Thursday, June 23, 2011


It was an easy drive of about 95 miles from Soldotna, on a sunny day with fairly good roads. Here are a few of the scenes we saw on the way down.

Kenai Lake.


The water seems more blue than many lakes with glacier runoff, which tends to be gray and looks like wet ashes.


The inevitable construction zone.


Gorgeous mountains and interesting clouds. Plus a bug or two on the windshield.


Lupine growing wild alongside the road.


Seward is a small town on an ice-free port, founded in 1903. The Kenai Fjords National Park, to which Seward is known as the “Gateway,” was established in 1980 to include ice fields and coastline. The town is situated between Resurrection Bay and Mount Marathon. It served as a transportation hub for Alaska’s mining, exploration, fishing and trapping industries in the past. The Iditarod Trail originally went from Seward to Nome as a mail route. In 1924, planes started delivering mail. The Iditarod is now best known for the annual dog sled race held in March, running 938 miles from Anchorage to Nome. We plan to take a 7-hour excursion boat ride tomorrow to see the glaciers and wildlife in this area.

Some of the scenes from our drive around town.






Mount Marathon (elev. 3,022 ft.) is just above our campground, and is where runners run/climb up and run/jump/slide down the rocky slopes during the annual July 4th race. According to The Milepost, “Good things rarely come from a bar bet, but when 2 Sourdoughs wagered over whether Seward’s Mount Marathon could be climbed in under an hour, a legend was born…The race is said to have begun in 1909…Fastest recorded time is 43 minutes, 23 seconds set in 1981 by Bill Spencer.”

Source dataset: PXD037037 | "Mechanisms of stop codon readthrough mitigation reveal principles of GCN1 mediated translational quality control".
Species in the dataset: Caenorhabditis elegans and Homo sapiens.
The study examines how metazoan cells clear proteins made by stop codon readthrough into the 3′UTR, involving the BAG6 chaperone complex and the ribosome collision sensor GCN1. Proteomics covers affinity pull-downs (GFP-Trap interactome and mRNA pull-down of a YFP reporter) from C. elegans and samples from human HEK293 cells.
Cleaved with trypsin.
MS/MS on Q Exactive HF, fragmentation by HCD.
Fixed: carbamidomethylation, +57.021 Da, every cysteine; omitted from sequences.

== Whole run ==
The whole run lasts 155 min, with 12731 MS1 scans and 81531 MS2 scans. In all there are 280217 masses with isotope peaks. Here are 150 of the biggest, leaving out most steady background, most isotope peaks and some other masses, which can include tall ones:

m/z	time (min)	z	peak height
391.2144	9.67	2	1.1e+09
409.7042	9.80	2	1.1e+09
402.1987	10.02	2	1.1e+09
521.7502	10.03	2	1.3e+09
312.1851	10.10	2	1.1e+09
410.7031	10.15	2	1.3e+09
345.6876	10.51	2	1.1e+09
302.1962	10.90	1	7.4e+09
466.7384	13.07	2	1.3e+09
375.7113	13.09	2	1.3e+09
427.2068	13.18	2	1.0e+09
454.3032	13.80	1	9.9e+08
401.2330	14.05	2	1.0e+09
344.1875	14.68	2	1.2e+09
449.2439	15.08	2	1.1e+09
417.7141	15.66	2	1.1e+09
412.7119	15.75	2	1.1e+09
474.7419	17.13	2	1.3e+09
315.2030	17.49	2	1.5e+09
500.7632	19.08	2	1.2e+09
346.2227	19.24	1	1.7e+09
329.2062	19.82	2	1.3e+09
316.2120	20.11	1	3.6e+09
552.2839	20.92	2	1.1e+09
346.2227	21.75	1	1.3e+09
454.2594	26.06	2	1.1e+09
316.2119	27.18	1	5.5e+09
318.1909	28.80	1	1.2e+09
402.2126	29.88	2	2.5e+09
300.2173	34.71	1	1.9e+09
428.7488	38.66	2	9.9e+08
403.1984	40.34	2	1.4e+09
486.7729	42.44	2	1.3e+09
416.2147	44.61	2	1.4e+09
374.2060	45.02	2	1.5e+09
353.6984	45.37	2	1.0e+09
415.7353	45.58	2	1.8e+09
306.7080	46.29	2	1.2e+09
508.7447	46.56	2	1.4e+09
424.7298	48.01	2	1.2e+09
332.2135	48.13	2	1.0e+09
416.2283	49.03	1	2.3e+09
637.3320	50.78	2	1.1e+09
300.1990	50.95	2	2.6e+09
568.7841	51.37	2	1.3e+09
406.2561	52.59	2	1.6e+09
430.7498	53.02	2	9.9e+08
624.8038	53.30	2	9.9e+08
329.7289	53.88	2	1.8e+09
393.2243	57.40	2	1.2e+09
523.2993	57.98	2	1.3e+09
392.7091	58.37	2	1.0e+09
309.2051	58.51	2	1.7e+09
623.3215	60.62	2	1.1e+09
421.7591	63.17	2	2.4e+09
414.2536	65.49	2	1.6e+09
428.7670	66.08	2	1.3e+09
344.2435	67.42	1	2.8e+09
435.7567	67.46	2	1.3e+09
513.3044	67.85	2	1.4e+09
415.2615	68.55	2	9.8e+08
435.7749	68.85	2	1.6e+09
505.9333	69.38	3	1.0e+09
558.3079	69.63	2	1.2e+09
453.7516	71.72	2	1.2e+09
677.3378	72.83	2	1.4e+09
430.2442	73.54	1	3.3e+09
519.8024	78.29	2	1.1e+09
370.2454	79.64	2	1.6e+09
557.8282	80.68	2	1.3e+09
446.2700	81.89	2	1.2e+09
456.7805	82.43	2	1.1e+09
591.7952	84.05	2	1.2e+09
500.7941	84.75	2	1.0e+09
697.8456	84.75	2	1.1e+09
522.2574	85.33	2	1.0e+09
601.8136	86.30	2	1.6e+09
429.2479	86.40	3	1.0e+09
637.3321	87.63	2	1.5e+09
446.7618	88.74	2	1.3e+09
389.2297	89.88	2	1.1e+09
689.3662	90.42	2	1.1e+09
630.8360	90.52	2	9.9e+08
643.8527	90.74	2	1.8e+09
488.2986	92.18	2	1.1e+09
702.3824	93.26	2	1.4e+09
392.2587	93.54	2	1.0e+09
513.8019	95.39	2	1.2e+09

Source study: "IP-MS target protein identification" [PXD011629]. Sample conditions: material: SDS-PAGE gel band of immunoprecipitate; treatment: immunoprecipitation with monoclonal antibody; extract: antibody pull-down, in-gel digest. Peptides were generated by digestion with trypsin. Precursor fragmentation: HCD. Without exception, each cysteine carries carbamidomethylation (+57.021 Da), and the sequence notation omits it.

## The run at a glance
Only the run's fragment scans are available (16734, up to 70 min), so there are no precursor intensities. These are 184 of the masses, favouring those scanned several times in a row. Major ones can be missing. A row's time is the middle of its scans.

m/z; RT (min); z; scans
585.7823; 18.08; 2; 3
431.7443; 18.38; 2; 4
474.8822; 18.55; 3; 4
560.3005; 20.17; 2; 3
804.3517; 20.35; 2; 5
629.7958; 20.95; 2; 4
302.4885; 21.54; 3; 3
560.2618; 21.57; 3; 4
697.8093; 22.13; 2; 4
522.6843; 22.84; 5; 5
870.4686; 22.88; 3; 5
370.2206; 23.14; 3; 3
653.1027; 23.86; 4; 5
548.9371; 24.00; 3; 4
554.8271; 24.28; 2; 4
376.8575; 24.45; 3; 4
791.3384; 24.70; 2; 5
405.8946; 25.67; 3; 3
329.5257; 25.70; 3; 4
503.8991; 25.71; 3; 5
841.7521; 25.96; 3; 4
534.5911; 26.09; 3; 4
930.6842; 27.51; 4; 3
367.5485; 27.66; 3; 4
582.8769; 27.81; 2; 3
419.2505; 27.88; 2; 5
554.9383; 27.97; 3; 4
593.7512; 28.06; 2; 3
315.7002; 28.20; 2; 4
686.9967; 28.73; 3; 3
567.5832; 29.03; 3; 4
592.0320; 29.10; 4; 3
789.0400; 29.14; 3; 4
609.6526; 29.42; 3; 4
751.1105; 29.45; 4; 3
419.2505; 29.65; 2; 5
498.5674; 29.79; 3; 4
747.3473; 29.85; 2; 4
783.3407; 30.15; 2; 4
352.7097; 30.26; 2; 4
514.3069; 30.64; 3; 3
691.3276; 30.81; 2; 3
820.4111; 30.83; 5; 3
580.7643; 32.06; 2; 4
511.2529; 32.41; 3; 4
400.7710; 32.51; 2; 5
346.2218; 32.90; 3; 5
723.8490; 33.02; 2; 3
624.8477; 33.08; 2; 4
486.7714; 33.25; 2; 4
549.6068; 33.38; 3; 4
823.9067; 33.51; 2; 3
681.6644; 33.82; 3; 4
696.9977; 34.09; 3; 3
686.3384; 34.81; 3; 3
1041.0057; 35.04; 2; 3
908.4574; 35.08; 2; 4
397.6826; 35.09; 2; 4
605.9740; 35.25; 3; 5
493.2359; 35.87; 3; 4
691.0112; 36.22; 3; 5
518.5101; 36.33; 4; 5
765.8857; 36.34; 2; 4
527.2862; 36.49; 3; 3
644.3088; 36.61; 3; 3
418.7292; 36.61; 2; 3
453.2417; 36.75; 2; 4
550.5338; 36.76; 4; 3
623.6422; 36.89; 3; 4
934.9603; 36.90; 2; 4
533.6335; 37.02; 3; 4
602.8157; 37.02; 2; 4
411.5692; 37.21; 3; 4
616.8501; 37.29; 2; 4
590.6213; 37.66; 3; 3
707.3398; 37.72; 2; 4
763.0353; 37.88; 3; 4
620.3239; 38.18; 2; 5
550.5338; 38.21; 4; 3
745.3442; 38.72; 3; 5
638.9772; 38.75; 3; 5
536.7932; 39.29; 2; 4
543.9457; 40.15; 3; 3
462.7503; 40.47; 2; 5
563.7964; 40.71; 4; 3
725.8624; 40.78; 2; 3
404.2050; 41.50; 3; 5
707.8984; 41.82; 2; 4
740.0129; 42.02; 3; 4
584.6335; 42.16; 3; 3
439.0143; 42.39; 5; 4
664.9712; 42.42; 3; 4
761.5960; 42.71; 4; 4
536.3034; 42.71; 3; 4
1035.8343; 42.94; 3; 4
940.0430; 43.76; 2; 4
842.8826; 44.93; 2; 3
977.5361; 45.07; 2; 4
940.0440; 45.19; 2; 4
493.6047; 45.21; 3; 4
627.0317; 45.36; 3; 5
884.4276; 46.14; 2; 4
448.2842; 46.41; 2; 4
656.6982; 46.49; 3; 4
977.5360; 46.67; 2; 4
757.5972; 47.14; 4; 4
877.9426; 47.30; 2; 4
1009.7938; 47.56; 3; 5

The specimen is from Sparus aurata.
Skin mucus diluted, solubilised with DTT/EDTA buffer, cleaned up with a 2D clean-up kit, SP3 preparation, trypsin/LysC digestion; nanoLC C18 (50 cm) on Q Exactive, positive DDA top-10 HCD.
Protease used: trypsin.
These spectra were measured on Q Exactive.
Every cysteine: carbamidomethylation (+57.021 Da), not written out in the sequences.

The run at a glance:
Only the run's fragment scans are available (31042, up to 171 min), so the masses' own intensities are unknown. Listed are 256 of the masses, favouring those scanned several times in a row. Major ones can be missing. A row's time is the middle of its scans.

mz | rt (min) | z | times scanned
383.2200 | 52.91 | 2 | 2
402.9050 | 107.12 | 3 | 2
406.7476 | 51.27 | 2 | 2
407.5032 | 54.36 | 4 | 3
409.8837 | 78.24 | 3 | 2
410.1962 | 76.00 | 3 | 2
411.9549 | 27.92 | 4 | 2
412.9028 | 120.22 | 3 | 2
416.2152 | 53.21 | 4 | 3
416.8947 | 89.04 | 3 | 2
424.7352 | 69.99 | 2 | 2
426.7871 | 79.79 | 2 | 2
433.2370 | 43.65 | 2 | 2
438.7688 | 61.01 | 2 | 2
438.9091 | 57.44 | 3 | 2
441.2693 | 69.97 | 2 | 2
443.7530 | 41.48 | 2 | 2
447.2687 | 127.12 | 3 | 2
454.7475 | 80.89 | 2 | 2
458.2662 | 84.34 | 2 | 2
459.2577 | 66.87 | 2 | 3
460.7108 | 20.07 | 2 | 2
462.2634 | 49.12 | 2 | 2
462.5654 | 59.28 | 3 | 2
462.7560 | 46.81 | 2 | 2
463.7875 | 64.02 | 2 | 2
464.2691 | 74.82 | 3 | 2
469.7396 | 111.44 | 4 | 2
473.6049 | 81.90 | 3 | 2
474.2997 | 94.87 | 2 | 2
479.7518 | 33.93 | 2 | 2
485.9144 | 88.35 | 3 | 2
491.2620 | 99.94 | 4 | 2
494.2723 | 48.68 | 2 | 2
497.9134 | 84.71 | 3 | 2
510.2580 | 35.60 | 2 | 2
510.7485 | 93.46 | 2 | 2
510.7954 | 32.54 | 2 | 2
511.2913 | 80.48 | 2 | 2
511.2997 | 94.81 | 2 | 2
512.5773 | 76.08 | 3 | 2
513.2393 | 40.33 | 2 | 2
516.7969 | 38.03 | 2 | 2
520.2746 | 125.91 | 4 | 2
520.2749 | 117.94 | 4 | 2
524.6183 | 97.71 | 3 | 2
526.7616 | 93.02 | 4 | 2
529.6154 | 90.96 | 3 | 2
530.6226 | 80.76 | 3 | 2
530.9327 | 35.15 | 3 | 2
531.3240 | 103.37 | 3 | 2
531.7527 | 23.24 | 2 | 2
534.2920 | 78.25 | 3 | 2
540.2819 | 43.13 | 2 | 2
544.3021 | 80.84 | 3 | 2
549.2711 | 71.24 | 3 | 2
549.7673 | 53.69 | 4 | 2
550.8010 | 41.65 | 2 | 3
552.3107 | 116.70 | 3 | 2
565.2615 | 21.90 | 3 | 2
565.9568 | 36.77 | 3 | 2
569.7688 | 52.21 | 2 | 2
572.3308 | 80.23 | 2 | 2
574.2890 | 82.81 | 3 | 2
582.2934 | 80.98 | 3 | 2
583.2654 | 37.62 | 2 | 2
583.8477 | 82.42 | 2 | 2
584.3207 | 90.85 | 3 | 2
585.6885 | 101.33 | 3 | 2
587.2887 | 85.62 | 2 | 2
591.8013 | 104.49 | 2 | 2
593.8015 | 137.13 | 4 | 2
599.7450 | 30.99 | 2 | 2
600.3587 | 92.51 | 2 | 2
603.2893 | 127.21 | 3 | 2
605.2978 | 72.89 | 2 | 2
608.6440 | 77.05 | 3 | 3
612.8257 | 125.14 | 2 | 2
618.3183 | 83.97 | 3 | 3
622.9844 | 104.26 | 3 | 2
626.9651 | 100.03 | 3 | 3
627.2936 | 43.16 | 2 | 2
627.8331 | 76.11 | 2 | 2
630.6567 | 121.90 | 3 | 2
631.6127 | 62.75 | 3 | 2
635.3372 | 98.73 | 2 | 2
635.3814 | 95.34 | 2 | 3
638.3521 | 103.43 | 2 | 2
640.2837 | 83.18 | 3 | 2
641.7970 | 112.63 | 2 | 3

According to The Milepost, “Resurrection Bay was named in 1792 by Russian fur trader and explorer Alexander Baranof. While sailing from Kodiak to Yakutat he found unexpected shelter in this bay from a storm and named the bay Resurrection because it was the Russian Sunday of the Resurrection (Easter).”

Wikipedia states, “The opening of the film The Hunt for Red October was filmed in Resurrection Bay, with the bay serving as a stand-in for Russia's Murmansk Fjord.”

We’re all parked facing the water of Resurrection Bay. Most of us are at the Marathon city park, across from the dump station at $15/night dry camping. Jim and Pat decided to stay at the Resurrection city park, one park south of us, for $30 with electricity and showers. We all have similar breathtaking views.


Food supplies coming in, probably from Seattle.


Will our tour boat look like this tomorrow?


We had happy hour together. We’ve spotted a sea otter playing in the waters near us, and an eagle soaring overhead, along with lots of seagulls and cormorants. Maybe we’ll get to burn the firewood Don and I have been carrying around since we left Homer.


The campground host stopped by to see if we needed any information.


Don finally found some fresh flowers to refill my empty vase.